When NASA returns to the moon, it won’t be alone for long.
Russia and China jointly revealed a new roadmap for their collaborative moon ambitions on Wednesday, called the International Lunar Research Station (ILRS), which depicts guidance for the ongoing development of the two nations’ plans for the lunar surface.
And, coming on the heels of NASA’s joint plans with the ESA, SpaceX, and other private and public firms and agencies, it seems we’ve officially entered the era of the second space race.
Russia and China aim to jointly land humans on the moon after 2036
The plans were revealed on June 16 during the Global Space Exploration (GLEX) conference in St. Petersburg, Russia, and affirmed the growing international interest in the ILRS, which aims for a development flow in parallel to the United States’ Artemis program, to explore and build on the moon. The objectives of ILRS include the introduction of science objectives, lunar surface infrastructure, facilities and transportation, phases of development, and logistics for international cooperation on the joint project, according to the deputy head of the China National Space Administration.
The initial phase of ILRS will begin with data gathering, in addition to rolling out verification processes of high-precision soft-landings from 2021 to 2025, using China’s Chang’e-4, -6, and -7 missions, in addition to Russia’s Luna series 25, 26, and 27, plus unnamed future missions or partners. The second phase of the joint project includes two stages. The first will happen between 2026 and 2030, but the second will carry on from 2031 to 2035, and the latter consists of technology verifications, substantial cargo deliveries, sample return missions, and the beginning of joint operations. This will involve Luna 28, Chang’e-8, and leaves room for other contributions from additional nations.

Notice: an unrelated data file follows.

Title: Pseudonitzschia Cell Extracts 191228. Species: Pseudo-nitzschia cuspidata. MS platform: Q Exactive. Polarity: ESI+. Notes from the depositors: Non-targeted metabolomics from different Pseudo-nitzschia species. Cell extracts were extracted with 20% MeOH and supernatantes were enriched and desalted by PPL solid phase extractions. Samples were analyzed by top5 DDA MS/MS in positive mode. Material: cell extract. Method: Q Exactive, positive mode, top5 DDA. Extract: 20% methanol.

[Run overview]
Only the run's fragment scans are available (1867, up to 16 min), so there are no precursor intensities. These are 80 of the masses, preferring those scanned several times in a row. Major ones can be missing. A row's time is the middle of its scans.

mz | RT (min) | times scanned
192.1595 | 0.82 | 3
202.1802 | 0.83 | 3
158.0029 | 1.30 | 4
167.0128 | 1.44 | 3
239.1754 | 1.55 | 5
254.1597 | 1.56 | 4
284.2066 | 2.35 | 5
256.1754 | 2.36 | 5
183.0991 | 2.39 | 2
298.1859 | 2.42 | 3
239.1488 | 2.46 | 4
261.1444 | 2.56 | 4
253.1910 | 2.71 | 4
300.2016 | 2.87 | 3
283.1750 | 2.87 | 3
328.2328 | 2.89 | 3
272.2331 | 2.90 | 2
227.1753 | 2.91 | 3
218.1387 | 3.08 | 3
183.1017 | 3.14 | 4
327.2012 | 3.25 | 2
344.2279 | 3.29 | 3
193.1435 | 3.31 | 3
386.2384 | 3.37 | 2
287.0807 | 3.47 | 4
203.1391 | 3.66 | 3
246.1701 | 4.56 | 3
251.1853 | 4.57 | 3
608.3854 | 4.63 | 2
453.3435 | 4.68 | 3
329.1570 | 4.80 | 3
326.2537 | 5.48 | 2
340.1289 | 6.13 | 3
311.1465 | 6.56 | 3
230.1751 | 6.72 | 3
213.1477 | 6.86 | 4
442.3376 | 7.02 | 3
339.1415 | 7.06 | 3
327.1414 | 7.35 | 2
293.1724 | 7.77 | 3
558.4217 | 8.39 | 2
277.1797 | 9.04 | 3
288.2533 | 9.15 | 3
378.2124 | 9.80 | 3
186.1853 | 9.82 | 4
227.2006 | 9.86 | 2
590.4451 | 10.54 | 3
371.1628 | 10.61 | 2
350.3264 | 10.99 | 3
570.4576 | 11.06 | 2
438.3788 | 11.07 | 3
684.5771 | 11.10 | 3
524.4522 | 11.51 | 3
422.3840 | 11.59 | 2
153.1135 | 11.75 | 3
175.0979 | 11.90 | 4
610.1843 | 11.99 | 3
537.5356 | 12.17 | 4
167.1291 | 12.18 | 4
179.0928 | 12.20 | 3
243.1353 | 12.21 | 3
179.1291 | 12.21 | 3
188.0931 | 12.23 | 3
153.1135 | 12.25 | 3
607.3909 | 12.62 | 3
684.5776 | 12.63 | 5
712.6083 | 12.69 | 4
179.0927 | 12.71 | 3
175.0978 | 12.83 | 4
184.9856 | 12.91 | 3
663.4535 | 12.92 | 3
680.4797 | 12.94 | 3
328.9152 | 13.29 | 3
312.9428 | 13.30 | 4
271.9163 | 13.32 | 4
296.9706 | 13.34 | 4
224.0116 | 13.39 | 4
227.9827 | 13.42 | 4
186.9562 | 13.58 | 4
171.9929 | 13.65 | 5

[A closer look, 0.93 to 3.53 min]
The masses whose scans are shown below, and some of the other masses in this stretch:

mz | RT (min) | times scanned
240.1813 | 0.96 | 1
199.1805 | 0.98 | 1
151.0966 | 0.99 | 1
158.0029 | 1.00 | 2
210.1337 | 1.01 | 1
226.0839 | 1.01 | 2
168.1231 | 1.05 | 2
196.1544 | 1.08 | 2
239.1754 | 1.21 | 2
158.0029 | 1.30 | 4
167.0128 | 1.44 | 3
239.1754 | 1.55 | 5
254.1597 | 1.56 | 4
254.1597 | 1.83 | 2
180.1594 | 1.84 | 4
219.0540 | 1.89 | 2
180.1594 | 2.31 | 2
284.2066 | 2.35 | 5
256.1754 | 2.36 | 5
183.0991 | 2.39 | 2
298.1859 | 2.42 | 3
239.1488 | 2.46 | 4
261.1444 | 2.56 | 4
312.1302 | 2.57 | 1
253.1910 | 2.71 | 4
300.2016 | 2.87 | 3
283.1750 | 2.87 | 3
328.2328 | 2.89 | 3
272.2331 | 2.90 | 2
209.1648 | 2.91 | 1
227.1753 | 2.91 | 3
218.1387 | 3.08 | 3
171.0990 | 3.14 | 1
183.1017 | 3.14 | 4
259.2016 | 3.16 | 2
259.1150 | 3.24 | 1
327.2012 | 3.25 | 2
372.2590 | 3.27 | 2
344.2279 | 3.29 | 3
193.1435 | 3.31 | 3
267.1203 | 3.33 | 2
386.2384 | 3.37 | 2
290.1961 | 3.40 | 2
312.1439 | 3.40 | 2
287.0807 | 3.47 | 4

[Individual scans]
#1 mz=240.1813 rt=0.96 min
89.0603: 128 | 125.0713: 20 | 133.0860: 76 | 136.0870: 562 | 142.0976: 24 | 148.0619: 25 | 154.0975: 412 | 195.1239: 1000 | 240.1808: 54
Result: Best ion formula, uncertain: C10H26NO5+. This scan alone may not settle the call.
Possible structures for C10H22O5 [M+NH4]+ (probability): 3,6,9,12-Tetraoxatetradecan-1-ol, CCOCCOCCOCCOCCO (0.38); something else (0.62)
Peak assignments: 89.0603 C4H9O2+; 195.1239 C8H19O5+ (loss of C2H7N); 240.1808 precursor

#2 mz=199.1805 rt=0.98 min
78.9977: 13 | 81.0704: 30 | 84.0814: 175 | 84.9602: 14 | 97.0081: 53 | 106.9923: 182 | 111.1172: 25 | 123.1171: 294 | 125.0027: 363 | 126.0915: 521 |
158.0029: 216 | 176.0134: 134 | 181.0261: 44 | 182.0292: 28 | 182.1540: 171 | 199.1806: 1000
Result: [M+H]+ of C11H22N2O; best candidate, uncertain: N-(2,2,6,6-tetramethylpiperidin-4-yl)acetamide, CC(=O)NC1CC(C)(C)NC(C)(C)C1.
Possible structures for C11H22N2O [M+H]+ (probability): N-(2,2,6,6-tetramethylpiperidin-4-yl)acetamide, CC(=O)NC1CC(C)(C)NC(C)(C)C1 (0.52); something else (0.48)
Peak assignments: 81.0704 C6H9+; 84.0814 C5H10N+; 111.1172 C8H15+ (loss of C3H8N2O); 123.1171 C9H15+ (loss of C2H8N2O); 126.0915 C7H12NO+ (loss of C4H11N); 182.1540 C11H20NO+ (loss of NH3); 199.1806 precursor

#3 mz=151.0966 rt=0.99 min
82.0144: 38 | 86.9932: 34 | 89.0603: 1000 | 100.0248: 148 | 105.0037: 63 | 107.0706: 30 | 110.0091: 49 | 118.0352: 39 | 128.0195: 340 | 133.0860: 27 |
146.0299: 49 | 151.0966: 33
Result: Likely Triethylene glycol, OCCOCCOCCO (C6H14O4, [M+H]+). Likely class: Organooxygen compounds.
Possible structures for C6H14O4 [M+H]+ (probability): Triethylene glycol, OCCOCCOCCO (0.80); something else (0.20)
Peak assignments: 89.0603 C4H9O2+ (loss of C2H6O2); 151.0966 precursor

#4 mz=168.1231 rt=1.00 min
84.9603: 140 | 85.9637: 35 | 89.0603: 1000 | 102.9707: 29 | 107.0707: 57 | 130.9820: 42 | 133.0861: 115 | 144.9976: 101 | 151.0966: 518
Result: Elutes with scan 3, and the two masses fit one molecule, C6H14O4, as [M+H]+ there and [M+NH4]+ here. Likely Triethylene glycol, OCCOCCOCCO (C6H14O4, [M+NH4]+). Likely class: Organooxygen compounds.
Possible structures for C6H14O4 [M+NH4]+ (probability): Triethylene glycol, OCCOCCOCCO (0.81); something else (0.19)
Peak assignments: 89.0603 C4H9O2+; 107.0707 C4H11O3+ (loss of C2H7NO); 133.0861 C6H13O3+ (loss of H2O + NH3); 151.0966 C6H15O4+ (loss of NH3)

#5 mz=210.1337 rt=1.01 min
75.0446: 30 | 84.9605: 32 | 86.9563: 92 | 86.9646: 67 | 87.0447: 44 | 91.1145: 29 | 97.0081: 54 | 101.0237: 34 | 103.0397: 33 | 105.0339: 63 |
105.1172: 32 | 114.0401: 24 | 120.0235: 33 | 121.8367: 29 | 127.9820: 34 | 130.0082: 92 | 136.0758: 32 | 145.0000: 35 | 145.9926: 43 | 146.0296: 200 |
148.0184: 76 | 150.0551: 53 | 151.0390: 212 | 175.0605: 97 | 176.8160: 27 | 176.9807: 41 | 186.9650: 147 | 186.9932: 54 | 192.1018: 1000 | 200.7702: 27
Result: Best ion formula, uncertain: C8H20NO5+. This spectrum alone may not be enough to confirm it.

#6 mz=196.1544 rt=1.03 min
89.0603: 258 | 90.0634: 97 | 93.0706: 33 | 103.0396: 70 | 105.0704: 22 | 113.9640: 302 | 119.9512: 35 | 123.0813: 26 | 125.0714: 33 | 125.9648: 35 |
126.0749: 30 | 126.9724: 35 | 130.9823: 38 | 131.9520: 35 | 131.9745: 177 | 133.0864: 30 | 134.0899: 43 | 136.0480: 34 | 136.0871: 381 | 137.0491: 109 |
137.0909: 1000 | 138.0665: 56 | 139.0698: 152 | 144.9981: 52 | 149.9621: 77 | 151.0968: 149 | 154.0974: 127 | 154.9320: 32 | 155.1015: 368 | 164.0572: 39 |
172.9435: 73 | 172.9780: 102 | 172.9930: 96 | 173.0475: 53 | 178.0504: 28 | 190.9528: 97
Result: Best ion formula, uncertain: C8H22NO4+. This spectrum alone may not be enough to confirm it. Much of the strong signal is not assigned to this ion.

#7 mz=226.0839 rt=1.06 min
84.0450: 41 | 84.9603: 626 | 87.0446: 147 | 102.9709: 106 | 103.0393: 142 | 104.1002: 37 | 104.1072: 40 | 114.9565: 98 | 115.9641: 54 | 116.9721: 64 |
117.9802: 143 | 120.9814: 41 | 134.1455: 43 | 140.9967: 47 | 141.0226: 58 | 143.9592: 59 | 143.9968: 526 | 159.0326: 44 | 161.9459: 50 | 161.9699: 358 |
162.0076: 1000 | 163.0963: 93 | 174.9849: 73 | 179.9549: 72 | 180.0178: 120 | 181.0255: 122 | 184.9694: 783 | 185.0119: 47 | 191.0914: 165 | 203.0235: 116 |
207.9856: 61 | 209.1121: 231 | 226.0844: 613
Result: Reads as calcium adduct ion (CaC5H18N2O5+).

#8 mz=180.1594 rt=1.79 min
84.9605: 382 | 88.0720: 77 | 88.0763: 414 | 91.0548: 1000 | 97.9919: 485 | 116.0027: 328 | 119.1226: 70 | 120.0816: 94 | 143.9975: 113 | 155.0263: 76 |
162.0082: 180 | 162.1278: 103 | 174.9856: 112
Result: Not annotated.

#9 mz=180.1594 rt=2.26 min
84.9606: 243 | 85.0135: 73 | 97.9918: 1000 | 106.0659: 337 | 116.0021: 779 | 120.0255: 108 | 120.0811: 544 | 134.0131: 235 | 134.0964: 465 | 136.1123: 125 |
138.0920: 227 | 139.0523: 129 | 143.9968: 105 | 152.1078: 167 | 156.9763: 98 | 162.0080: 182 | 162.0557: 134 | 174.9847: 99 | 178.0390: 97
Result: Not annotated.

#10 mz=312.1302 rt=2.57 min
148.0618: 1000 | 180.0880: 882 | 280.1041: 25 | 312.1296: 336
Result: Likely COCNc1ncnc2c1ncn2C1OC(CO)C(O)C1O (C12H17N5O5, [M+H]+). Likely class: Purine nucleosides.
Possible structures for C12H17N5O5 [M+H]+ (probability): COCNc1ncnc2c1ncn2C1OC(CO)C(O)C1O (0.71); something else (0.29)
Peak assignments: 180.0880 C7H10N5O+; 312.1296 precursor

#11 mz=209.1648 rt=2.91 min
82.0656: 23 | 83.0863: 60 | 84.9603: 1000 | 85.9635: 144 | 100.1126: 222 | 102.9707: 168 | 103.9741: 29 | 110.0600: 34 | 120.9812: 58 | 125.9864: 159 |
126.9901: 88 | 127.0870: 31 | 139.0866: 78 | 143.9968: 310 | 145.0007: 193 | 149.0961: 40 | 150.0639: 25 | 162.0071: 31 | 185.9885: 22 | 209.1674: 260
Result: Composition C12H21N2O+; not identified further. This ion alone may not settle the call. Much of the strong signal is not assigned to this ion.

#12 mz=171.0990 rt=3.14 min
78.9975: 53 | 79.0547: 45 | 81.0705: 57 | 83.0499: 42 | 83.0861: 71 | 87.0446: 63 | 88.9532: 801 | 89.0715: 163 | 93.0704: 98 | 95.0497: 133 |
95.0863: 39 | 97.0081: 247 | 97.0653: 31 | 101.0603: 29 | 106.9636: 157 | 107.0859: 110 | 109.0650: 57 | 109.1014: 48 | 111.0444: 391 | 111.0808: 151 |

The second phase of the ILRS also aims to build surface- and orbit-based infrastructure for communications, energy needs, lunar resource procurement (from the moon itself), and other advanced technologies. The initial five ILRS missions are slated to focus on communications and energy infrastructure, in addition to exploration and research facilities, resource procurement, and even astronomical capabilities. This last part is especially exciting, because there is much potential for the study of the greater universe from the surface of the moon.
The last phase will happen after 2036, and involve the beginning of human landings on the moon for the Russia-China joint project. In addition to the CNSA’s published roadmap (linked above), Russia’s space agency, called Roscosmos, also posted an impressive presentation video to Twitter (in English, featured below).
Видеоконцепция создания Международной научной лунной станции 🚀🌒
— РОСКОСМОС (@roscosmos) June 16, 2021
Russia and China invite the international community to join them
In the Roscosmos video, we can see orbiters, relay satellites, surface infrastructure for communications and energy, descent and ascent spacecraft, and even robots hopping around smart mini-rovers. This is exciting, but the joint collaboration has yet to decide on a specific location to build on the moon. It might happen on the Marius Hills in the northwest of the lunar near(-Earth) side, or the Amundsen crater closer to the lunar south pole, or it could happen in the Aristarchus crater.
This comes on the heels of China and Russia’s co-signing of a memorandum of understanding regarding the forthcoming ILRS project this March. Later, on April 23, the pair of space-worthy nations issued an open invite in the margins of the Scientific and Technical Subcommittee of the United Nations’ Committee on the Peaceful Uses of Outer Space (COPUOS). While we hope that both the ILRS and the United States’ Artemis program can share the moon and its resources in peace, the human return to the moon is sure to be twice as compelling, with a friendly international rivalry.